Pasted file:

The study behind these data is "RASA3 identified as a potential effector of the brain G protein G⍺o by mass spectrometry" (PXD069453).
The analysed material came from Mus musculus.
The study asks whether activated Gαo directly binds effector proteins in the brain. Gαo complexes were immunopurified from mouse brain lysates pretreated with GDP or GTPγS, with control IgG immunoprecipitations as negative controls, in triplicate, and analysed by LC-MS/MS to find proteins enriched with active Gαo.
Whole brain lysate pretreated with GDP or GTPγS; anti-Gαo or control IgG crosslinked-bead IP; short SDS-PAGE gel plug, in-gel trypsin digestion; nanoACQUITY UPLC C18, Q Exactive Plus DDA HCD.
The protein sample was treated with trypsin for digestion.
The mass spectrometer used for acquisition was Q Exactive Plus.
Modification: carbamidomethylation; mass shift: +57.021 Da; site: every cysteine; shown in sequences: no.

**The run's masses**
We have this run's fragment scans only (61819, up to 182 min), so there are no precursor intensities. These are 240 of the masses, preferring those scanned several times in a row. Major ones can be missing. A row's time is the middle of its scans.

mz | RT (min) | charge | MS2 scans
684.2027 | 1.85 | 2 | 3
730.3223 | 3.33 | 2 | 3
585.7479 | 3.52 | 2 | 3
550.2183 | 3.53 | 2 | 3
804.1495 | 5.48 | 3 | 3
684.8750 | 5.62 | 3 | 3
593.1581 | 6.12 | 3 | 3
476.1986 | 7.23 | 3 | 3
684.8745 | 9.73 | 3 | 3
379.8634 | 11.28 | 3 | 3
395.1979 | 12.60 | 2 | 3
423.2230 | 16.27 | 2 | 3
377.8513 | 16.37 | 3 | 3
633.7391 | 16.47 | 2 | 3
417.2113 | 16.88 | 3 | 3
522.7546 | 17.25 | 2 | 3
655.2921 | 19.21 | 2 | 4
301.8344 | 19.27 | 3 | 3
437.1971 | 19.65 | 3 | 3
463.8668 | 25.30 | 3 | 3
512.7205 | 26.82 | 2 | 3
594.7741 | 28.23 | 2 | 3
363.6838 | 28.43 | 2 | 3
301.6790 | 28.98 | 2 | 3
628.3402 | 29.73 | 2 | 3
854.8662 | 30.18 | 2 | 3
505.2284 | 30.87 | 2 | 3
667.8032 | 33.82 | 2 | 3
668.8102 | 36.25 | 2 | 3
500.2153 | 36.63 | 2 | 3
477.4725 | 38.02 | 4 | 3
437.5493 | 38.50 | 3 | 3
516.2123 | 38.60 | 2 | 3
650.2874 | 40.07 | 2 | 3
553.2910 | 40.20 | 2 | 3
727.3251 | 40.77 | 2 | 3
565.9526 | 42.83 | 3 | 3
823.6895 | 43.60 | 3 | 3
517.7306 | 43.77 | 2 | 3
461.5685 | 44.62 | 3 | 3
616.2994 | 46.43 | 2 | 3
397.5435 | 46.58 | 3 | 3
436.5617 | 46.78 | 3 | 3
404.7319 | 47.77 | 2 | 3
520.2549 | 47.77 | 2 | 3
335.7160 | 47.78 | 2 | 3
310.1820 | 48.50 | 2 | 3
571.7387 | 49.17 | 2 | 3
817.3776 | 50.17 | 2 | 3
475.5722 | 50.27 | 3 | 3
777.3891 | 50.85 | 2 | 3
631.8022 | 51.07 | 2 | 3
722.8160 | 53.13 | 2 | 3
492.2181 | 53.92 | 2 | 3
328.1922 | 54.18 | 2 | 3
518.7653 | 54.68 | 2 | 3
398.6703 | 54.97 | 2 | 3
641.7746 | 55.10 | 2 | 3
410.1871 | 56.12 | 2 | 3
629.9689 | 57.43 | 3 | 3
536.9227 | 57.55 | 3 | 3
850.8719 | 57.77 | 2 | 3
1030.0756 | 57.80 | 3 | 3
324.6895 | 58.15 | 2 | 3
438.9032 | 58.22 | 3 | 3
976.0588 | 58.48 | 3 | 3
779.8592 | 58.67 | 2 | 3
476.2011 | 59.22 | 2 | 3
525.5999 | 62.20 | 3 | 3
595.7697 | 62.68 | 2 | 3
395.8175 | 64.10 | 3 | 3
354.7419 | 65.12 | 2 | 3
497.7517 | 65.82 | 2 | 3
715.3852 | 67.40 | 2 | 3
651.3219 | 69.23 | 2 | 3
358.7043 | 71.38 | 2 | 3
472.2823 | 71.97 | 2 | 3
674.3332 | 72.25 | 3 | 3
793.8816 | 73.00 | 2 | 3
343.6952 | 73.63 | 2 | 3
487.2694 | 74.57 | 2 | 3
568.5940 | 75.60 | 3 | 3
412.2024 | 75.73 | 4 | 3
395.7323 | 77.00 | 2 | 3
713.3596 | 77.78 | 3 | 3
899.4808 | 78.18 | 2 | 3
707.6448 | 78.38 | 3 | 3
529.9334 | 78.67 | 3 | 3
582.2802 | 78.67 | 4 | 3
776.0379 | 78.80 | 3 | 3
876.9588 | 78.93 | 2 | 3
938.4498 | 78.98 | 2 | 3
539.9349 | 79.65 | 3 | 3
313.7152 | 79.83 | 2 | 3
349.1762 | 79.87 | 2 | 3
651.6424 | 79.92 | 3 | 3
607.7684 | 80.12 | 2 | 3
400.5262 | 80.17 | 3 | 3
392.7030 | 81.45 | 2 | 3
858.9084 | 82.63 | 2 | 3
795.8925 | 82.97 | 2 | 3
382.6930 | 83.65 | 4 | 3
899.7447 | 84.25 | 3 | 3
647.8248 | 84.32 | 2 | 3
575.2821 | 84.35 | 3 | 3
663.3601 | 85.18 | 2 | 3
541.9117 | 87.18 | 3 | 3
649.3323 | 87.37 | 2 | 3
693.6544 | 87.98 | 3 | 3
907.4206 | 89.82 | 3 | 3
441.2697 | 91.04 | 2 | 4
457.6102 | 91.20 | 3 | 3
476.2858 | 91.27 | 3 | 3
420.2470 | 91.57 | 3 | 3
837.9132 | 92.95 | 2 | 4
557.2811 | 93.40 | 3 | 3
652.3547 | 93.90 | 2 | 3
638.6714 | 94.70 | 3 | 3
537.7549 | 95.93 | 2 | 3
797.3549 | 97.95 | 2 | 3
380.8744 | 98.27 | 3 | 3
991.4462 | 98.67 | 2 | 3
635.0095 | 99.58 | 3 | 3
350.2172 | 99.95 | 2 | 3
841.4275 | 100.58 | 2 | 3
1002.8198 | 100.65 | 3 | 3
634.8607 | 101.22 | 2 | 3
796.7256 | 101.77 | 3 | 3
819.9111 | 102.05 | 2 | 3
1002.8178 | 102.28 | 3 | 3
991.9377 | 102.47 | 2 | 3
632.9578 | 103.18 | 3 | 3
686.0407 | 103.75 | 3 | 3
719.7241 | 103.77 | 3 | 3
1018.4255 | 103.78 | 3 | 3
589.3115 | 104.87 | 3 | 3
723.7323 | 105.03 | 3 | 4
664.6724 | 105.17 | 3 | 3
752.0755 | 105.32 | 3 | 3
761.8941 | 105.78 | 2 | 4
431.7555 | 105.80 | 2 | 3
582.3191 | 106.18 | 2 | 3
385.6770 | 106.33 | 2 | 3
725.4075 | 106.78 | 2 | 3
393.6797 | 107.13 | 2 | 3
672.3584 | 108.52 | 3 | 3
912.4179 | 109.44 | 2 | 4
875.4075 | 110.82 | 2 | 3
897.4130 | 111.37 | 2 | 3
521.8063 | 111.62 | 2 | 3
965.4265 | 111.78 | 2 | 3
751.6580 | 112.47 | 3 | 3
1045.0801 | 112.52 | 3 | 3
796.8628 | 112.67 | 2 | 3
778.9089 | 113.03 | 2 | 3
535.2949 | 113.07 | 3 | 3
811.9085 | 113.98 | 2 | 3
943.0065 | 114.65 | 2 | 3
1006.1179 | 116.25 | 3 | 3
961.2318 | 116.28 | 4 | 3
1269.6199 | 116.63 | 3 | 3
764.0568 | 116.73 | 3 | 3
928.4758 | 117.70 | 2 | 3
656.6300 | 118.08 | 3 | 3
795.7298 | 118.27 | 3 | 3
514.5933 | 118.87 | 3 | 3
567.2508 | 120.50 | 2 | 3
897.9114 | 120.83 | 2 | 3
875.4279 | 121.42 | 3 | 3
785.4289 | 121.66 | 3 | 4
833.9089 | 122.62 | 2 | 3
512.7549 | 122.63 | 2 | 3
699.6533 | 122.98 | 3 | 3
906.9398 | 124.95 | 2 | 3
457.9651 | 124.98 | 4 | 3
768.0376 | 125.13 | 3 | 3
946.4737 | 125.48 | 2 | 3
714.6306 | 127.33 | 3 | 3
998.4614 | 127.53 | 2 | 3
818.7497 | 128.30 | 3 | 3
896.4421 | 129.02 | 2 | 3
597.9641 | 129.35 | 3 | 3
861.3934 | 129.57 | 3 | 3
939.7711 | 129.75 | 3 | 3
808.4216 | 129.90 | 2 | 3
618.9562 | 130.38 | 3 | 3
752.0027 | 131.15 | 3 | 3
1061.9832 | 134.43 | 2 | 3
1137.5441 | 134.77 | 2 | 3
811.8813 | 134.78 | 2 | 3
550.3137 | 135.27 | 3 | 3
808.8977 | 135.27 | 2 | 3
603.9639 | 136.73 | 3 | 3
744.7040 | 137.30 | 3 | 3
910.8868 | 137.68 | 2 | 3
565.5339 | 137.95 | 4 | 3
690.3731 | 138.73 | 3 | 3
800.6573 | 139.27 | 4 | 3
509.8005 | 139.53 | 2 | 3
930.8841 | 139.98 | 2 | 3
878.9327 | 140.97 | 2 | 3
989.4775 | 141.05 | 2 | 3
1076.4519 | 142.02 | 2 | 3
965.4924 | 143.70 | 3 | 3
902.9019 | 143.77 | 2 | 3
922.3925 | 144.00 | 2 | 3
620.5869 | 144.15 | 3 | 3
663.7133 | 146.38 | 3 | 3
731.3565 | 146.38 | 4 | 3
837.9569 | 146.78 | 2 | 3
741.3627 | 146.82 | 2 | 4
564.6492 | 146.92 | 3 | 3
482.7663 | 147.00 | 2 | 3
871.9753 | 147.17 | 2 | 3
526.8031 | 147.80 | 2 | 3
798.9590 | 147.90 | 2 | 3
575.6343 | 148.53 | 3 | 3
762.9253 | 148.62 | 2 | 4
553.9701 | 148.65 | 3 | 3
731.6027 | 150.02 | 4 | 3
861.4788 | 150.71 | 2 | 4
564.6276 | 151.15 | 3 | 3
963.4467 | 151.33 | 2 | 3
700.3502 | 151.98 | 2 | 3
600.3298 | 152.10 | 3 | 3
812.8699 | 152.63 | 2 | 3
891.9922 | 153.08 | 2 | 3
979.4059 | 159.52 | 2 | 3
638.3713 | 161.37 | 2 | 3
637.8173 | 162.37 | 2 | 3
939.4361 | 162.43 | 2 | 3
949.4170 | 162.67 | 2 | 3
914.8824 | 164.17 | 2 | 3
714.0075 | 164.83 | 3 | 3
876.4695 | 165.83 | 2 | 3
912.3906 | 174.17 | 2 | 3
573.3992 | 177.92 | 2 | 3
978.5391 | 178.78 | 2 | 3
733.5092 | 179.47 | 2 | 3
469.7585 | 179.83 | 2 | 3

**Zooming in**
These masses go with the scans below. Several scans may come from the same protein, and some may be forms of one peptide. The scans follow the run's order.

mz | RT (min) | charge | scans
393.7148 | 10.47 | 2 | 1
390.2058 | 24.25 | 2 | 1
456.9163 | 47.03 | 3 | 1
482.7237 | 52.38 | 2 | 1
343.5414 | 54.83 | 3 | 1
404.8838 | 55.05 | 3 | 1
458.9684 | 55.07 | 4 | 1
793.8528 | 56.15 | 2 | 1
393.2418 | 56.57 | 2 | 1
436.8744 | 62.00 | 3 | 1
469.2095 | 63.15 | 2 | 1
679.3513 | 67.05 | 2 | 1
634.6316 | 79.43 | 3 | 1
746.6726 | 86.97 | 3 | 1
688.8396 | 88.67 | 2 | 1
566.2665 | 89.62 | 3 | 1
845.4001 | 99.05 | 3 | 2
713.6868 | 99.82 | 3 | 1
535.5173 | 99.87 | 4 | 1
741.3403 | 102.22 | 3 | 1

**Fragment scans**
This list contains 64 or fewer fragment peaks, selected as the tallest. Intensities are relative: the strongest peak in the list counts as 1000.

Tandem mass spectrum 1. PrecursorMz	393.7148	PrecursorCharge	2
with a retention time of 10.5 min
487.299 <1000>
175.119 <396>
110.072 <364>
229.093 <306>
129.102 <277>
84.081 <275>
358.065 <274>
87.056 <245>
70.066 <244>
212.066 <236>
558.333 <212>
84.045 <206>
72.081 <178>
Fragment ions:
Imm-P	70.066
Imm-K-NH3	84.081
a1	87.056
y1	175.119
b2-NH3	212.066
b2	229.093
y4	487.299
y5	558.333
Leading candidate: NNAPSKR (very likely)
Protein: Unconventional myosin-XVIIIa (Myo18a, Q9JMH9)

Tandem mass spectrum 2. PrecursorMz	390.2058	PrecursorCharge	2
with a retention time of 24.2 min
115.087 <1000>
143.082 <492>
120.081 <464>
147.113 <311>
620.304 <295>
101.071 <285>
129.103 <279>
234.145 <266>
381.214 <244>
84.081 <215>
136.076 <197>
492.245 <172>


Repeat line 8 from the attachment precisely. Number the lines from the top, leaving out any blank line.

**The run's masses**